THE growth of wildlife on farmland and the natural culm of North Devon is an amazing achievement according to a world-recognised scientist.
Leading ecologist Professor Sir John Lawton named the Northern Devon Nature Improvement Area (NIA) in a new report about the gains made by the 12 sites in Britain's improvement area programme in its first year.
The local NIA is based on the Torridge river catchment which, its supporters said, is rich in wildlife but facing threats from climate change and land management practice which often leads to abandonment.
Professor Lawton said: "One of the things that struck me forcefully when I have been visiting [NIAs] is the huge amount of enthusiasm, collaboration and vision in every consortium... I'm amazed by how much has been achieved already, as this report makes abundantly clear.
"I always knew that making more space for nature in the NIAs would take time... But looking at what has been achieved in this first year, I think we will all be pleasantly surprised by where we are by 2015."
The Northern Devon NIA is one of 12 nationally important wildlife schemes which had to compete for funding by Defra before launching 18 months ago.
Others include Wild Purbeck in Dorset, the Marlborough Downs, The Meres and Mosses of the Marches and the Humberhead Levels.
Their aims are to create better places for wildlife – and people – with recreation opportunities, flood protection, cleaner water and carbon storage and to unite local communities, including landowners and business.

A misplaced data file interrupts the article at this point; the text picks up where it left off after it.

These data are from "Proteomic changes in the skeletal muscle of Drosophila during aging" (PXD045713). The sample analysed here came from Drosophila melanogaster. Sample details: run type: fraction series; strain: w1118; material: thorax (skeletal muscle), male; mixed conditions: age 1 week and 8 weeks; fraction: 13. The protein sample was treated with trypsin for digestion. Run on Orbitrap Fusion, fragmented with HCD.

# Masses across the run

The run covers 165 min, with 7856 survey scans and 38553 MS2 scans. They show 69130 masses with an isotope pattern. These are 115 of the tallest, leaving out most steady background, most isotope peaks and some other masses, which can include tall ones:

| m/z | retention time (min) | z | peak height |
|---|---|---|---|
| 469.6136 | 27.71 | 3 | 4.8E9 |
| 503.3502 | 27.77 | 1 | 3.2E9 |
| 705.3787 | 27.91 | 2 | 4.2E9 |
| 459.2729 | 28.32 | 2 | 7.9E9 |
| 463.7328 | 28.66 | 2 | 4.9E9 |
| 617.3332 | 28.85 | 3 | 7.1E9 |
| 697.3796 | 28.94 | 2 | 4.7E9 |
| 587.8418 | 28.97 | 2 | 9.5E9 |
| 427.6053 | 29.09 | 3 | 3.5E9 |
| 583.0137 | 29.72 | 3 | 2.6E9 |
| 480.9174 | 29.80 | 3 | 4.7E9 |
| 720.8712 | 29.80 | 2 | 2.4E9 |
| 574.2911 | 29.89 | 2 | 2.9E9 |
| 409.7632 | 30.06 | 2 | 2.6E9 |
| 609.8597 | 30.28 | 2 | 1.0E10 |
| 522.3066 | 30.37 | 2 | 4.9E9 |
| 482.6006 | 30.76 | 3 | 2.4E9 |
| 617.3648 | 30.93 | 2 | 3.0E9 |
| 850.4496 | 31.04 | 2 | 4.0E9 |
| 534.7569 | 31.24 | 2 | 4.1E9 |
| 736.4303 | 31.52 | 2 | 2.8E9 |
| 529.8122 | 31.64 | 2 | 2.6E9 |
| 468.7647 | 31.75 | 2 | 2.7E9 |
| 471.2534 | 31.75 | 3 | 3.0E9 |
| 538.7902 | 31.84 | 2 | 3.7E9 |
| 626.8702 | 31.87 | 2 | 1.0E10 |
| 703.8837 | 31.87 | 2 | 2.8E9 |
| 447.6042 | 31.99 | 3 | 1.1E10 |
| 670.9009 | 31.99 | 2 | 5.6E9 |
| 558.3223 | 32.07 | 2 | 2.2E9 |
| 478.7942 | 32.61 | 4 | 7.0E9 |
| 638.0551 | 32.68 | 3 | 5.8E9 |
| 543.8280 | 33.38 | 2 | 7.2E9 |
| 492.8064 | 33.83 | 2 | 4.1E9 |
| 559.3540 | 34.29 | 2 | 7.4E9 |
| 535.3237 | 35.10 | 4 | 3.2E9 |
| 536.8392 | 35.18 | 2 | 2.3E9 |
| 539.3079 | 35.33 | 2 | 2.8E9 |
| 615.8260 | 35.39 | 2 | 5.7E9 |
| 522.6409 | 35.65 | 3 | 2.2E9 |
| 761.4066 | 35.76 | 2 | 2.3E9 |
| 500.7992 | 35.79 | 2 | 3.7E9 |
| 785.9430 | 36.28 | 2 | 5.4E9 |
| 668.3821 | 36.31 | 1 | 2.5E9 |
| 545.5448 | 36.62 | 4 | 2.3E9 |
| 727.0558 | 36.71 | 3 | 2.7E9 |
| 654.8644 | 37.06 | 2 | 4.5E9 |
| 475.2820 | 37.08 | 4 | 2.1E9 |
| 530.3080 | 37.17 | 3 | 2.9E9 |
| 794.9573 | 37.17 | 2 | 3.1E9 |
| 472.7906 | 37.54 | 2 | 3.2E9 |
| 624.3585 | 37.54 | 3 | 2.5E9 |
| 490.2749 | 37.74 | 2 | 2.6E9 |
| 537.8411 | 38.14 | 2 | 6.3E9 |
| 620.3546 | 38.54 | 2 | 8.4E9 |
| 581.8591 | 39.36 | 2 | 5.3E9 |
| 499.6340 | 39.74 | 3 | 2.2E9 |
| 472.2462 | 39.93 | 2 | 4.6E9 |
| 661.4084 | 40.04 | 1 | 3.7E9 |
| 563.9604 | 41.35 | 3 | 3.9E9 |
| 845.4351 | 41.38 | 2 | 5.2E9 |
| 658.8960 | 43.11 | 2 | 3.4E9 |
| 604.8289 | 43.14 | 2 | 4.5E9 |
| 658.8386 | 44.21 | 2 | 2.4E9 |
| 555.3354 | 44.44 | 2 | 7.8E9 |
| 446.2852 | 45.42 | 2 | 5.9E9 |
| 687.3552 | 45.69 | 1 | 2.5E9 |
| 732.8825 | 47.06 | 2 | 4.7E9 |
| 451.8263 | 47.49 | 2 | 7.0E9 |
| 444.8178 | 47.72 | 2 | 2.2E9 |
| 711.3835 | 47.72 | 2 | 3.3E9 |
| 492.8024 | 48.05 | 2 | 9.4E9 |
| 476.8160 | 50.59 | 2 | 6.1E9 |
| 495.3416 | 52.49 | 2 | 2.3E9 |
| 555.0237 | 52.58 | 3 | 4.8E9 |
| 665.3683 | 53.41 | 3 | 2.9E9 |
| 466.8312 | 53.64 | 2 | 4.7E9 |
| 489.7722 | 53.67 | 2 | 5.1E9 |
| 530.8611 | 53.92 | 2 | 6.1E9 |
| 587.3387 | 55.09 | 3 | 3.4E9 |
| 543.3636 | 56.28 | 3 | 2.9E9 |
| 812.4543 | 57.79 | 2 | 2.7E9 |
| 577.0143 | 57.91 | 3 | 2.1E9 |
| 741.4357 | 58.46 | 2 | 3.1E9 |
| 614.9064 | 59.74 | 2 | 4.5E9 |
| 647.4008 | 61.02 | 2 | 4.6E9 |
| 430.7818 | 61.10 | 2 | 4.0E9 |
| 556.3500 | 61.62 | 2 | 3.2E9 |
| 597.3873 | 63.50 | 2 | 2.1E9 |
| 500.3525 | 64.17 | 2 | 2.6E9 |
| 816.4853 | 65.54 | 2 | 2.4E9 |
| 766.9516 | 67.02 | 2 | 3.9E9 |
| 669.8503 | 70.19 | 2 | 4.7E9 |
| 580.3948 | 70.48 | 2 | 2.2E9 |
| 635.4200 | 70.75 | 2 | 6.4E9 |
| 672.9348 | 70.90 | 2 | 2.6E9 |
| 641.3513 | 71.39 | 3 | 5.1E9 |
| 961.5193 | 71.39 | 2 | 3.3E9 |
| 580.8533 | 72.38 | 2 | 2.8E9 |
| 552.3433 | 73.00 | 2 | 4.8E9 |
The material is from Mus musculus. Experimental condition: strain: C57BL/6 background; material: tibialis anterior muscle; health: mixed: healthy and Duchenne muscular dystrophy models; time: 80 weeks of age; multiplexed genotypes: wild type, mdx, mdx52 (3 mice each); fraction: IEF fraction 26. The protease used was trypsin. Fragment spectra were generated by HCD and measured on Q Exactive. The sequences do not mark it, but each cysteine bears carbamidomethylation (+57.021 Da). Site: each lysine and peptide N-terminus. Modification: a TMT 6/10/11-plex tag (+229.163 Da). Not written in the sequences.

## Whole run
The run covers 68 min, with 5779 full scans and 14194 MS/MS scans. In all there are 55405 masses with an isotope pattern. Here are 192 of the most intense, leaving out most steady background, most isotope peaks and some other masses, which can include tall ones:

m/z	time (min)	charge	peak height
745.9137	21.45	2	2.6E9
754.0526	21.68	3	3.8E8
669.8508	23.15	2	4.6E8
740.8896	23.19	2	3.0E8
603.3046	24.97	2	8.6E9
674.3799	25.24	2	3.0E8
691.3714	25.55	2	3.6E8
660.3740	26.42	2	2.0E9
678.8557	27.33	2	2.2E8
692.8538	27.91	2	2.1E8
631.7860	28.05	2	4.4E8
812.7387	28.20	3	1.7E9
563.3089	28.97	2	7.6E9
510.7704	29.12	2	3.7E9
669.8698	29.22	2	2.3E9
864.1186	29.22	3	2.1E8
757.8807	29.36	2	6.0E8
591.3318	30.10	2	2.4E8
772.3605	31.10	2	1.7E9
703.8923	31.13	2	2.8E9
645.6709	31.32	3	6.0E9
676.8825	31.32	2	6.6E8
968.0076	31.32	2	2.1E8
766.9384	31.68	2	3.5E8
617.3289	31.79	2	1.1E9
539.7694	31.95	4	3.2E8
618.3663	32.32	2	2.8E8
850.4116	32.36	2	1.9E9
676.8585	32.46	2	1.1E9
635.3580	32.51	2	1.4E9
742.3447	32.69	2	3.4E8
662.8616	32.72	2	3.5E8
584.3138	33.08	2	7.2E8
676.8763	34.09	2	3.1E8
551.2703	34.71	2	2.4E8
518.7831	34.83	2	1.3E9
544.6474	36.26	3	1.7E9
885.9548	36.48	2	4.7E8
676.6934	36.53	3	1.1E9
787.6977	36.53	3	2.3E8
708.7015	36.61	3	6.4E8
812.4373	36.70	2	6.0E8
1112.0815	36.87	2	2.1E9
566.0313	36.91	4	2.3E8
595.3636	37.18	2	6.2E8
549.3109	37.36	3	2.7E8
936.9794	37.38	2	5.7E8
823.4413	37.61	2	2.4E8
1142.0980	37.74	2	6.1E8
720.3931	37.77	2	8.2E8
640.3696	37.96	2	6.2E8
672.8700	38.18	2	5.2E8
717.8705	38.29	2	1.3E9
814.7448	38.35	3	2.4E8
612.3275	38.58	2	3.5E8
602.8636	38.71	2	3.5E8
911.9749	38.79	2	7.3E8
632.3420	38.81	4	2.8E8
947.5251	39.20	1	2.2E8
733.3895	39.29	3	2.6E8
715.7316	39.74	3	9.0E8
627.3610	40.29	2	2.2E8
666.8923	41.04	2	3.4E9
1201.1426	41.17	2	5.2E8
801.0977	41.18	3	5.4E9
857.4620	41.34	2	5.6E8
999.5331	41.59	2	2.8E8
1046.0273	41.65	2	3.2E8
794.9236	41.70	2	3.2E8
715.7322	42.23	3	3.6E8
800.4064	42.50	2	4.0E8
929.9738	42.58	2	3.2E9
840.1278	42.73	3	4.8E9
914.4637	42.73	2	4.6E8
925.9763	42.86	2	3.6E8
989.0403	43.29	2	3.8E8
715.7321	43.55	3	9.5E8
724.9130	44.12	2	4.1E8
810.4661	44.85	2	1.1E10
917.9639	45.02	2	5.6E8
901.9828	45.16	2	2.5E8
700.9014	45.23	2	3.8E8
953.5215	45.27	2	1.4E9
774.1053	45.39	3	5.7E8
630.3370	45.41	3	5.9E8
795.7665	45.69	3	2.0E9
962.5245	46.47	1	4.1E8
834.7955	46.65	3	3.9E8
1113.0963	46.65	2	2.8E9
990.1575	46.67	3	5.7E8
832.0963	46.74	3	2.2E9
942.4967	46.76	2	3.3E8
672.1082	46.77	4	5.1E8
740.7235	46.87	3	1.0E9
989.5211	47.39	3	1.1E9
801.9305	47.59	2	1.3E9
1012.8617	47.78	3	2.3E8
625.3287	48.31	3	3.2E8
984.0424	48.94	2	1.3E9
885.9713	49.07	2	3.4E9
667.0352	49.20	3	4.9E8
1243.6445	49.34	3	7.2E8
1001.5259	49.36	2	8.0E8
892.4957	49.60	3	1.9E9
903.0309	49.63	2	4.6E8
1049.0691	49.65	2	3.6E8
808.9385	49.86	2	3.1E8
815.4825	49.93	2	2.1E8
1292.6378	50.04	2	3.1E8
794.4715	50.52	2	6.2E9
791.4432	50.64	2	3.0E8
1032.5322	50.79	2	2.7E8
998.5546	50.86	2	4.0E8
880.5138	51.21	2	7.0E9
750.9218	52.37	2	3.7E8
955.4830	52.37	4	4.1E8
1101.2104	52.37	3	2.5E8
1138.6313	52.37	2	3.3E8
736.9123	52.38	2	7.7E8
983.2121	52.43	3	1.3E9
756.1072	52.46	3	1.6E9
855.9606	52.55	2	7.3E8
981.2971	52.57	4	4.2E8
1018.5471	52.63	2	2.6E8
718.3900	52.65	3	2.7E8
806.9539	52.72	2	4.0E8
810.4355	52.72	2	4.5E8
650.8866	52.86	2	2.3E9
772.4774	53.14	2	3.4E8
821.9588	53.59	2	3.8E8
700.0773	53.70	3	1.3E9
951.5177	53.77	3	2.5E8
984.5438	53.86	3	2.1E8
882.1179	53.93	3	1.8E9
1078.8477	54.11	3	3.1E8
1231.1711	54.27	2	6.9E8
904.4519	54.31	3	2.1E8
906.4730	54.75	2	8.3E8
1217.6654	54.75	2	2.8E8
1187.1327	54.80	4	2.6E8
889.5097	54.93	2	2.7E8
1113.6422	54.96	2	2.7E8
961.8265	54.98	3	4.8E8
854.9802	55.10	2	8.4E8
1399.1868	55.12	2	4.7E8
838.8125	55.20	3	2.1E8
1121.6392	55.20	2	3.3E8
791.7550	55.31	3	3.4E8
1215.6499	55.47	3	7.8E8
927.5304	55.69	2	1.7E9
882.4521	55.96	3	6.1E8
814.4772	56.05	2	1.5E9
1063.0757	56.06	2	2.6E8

The new report said the NIAs have managed to raise £5.50 from various companies and public bodies for each £1 invested by government so far.
The report singles out the way the Northern Devon NIA has organised events to share expertise about grassland management.
Lisa Schneidau, Project Manager of the Northern Devon Nature Improvement Area, said: "We are delighted with the progress made in the Northern Devon NIA in year one of our project.
"We've built on the previous successes of Devon Wildlife Trust's Working Wetlands project and widened our provision of specialist farm advice in the Torridge catchment to wildlife habitats, diffuse pollution and resource protection, and woodland creation and management (through our partners Trees and Land).
"In year one we have worked with farmers and landowners to restore over 600 hectares of wet grassland, restore 22km of riverbank and plant 50 hectares of new broad-leaved woodland.
"We are lucky in North Devon to have one of only two NIAs in the South West.
"Devon Wildlife Trust, the North Devon Biosphere Reserve and our other 14 partners will be working hard to build on our successes and do even more for wildlife and land managers alike in the coming years.
"We would like to thank all those people who have contributed so far to a fantastic project."
If you would like to find out more about how the Northern Devon NIA team can help with land management or environmental work in Torridge, go to the website: www.north erndevonnia.org
Next week we'll see how half a million pounds is helping the pioneering wetland work on North Devon's rare culm.